For employees who aren’t in decision-making positions, sharing feedback with leadership can also open a line of communication that helps shift the environment.
3. Ongoing education
In many instances, employees lack the understanding and education to work with groups of people outside their own. Stereotypes perpetuated within society and media may contribute to lopsided perceptions about different communities. For some, the workplace will be the first time they are in close proximity with people from communities outside of their own. To address harmful work environments and ensure a safe environment, there must be a concerted effort to provide ongoing education about different nuances of different races, ethnicities, and cultures — before folks from URGs are brought in. For organizations that have Muslim employees, for example, are there adjustments made to company practices to account for employees who may be fasting during Ramadan? In addition, do company Happy Hour events take into consideration that not everyone consumes alcohol? Does your bereavement policy account for family structures that exist within different communities? A lack of knowledge about groups outside of our own can unknowingly lead to prejudiced and discriminatory behavior.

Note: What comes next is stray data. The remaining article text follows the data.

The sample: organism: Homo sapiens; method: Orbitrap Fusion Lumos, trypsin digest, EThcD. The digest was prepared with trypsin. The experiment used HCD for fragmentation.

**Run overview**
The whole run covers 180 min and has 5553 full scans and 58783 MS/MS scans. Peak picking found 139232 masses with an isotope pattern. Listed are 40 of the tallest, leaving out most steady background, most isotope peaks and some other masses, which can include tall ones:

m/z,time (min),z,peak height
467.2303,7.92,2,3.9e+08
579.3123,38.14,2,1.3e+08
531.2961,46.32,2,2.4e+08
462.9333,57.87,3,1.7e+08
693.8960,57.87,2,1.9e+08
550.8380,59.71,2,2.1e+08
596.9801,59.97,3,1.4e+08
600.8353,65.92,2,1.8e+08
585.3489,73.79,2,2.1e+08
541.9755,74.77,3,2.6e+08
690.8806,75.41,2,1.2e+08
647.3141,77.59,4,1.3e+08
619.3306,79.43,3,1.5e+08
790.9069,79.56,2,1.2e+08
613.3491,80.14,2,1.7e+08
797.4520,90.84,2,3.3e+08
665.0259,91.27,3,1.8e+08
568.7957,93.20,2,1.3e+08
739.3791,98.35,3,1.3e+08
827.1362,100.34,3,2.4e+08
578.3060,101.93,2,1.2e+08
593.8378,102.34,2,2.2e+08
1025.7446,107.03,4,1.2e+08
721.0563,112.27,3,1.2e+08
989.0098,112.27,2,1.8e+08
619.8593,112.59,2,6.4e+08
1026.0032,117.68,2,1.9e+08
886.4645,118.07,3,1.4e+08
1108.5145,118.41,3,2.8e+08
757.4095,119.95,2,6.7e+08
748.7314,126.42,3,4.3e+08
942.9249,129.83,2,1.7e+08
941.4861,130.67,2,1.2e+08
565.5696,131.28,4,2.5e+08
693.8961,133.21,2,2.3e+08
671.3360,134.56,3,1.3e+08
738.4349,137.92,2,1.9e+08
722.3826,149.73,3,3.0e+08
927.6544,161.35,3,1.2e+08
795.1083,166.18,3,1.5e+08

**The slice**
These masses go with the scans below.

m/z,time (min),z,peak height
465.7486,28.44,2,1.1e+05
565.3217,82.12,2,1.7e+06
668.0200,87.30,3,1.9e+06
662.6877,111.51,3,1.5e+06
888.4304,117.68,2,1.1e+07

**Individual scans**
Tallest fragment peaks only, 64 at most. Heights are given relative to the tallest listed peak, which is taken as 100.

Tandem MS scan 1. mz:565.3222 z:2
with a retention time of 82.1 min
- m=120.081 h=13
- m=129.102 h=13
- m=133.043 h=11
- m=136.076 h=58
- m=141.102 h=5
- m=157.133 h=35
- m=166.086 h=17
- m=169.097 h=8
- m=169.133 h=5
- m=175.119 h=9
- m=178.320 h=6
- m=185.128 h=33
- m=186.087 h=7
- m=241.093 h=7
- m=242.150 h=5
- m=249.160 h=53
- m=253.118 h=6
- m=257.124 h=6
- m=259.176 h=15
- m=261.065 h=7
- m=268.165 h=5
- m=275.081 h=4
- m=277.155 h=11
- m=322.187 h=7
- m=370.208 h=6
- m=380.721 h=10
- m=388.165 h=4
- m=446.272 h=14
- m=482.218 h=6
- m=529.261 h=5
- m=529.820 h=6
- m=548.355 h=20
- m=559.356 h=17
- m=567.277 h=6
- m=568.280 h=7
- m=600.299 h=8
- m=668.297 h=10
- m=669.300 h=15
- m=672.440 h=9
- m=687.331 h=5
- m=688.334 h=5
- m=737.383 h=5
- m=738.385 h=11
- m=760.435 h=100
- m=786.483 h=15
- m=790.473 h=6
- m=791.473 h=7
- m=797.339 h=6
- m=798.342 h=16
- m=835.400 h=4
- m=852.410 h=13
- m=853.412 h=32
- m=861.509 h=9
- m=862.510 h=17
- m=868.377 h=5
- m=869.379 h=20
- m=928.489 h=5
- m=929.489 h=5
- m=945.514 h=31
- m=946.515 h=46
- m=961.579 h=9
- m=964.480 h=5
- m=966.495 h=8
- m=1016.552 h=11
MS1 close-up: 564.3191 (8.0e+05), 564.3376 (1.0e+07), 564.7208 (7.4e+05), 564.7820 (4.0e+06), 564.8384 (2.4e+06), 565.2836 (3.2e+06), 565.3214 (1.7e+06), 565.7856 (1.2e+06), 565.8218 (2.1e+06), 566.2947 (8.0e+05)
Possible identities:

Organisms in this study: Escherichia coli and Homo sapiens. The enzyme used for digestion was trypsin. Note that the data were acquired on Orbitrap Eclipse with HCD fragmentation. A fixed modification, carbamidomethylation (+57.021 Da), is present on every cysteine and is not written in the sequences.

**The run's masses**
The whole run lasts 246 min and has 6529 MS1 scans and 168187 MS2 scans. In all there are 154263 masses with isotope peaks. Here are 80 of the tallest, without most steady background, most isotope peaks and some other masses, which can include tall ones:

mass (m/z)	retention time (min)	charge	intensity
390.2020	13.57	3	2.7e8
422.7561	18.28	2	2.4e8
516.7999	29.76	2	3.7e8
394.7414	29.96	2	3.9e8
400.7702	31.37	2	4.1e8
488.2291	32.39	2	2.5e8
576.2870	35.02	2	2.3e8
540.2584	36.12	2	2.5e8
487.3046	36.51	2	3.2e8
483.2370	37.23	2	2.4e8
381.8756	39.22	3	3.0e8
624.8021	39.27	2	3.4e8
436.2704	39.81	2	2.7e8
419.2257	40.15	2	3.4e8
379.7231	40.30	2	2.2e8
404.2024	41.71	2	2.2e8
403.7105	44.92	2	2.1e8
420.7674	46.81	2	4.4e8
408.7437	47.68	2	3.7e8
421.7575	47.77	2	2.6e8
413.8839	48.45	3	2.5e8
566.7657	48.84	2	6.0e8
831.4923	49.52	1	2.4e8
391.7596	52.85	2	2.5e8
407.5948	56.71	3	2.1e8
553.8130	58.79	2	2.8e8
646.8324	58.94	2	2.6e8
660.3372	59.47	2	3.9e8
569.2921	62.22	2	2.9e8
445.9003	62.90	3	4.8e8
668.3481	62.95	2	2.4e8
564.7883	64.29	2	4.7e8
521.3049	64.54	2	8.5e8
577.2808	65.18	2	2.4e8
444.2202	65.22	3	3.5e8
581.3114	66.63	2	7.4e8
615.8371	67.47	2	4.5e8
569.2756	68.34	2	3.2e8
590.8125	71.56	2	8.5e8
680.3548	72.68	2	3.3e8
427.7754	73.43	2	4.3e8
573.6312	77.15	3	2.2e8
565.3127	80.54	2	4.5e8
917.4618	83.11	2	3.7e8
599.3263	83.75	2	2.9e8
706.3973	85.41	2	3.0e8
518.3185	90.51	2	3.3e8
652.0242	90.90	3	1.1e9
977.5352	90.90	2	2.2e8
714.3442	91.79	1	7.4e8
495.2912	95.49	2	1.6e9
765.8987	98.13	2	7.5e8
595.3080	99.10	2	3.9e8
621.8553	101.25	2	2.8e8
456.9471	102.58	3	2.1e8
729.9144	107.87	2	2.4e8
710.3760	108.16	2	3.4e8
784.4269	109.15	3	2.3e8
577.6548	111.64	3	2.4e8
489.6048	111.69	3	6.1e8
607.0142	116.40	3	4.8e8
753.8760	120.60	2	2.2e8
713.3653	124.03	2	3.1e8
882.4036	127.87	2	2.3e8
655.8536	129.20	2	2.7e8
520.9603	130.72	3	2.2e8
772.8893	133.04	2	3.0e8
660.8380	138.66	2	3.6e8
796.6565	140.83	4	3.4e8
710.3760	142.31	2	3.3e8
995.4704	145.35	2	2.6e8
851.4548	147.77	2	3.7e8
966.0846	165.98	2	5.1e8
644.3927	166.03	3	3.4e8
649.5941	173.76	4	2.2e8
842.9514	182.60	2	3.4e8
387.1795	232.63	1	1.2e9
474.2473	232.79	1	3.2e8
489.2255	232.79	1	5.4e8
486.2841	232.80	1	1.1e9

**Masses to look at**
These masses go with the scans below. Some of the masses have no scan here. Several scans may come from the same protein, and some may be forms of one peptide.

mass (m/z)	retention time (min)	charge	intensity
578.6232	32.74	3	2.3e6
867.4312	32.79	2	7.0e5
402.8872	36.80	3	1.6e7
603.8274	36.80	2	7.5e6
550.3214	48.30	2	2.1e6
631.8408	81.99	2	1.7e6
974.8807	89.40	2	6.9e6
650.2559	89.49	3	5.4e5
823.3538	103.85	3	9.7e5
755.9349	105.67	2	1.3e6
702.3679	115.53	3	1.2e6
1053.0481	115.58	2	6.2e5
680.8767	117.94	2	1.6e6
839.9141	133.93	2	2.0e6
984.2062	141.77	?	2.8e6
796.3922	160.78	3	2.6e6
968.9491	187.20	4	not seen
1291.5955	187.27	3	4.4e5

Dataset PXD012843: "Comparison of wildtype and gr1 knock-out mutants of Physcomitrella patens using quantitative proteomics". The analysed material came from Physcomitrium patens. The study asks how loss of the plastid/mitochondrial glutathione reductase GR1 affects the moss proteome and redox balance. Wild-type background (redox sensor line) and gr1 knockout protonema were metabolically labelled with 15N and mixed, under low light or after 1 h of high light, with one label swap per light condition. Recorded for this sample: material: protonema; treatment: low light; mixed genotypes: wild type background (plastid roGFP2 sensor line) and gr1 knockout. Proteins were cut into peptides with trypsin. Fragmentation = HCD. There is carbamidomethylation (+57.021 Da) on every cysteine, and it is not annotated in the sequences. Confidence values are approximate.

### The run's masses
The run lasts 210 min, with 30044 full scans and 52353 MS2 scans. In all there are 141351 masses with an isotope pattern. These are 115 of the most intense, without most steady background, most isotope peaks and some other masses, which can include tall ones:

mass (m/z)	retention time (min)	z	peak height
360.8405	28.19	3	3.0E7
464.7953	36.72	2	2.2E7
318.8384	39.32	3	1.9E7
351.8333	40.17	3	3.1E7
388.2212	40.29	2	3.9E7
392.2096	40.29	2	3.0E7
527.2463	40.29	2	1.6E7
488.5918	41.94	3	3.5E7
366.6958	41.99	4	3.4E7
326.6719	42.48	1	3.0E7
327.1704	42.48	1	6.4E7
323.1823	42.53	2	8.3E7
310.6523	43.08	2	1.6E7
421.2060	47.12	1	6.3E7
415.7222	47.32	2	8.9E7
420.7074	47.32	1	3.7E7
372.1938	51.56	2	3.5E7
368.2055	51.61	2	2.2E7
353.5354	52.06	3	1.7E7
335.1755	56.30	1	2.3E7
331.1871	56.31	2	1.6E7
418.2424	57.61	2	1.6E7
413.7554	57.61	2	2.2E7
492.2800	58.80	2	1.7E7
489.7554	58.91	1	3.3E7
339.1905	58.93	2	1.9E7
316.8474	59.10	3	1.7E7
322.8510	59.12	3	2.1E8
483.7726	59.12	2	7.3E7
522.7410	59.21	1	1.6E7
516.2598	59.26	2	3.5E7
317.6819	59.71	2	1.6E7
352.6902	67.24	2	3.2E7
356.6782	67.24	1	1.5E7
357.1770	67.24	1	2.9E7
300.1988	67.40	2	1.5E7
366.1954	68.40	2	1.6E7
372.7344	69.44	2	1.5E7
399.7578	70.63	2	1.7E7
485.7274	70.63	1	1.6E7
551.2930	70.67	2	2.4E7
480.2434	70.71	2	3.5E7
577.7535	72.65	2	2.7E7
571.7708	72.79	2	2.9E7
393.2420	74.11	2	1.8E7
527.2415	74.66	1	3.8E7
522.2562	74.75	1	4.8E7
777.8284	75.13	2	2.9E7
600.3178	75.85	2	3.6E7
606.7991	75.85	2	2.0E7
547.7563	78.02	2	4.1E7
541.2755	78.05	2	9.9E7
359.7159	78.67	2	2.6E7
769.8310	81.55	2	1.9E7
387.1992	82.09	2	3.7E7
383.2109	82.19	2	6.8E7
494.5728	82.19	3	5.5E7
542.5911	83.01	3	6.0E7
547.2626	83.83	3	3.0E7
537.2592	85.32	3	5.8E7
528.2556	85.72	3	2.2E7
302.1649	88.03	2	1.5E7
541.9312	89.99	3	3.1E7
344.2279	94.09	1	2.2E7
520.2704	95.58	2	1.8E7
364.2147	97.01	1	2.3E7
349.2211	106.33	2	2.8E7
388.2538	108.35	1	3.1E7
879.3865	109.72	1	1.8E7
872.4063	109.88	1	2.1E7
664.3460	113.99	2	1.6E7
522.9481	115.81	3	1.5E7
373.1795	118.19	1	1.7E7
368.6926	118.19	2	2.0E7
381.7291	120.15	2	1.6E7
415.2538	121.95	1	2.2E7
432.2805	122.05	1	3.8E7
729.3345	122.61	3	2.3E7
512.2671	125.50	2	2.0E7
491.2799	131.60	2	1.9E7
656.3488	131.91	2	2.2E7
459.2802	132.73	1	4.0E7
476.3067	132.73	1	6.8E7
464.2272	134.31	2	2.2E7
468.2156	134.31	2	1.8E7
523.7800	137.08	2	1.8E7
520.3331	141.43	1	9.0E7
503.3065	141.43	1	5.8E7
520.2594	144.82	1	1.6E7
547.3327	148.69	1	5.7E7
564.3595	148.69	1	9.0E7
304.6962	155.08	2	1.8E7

Provide employees with ongoing education that centers different communities to ensure that everyone understands how to advocate for and be supportive of people from different backgrounds. After education is deployed, employees are responsible for the environments they are cultivating. Part of reducing harm must involve ensuring that all employees are being held accountable for the cultures that they are contributing to.
Founder of BWG Business Solutions, LLC, an award-winning consultancy designed to help organizations create cultures built on equity, Janice facilitates workshops, provides guidance, delivers keynote speeches and “Awareness Talks” to spark important dialogue about workplace equity. Janice is a Ph.D.-trained Industrial Organizational Psychology and teaches undergraduate and graduate courses in business. She is a TEDx speaker and the host of the Dirty Diversity podcast where she discusses all things diversity, equity, inclusion.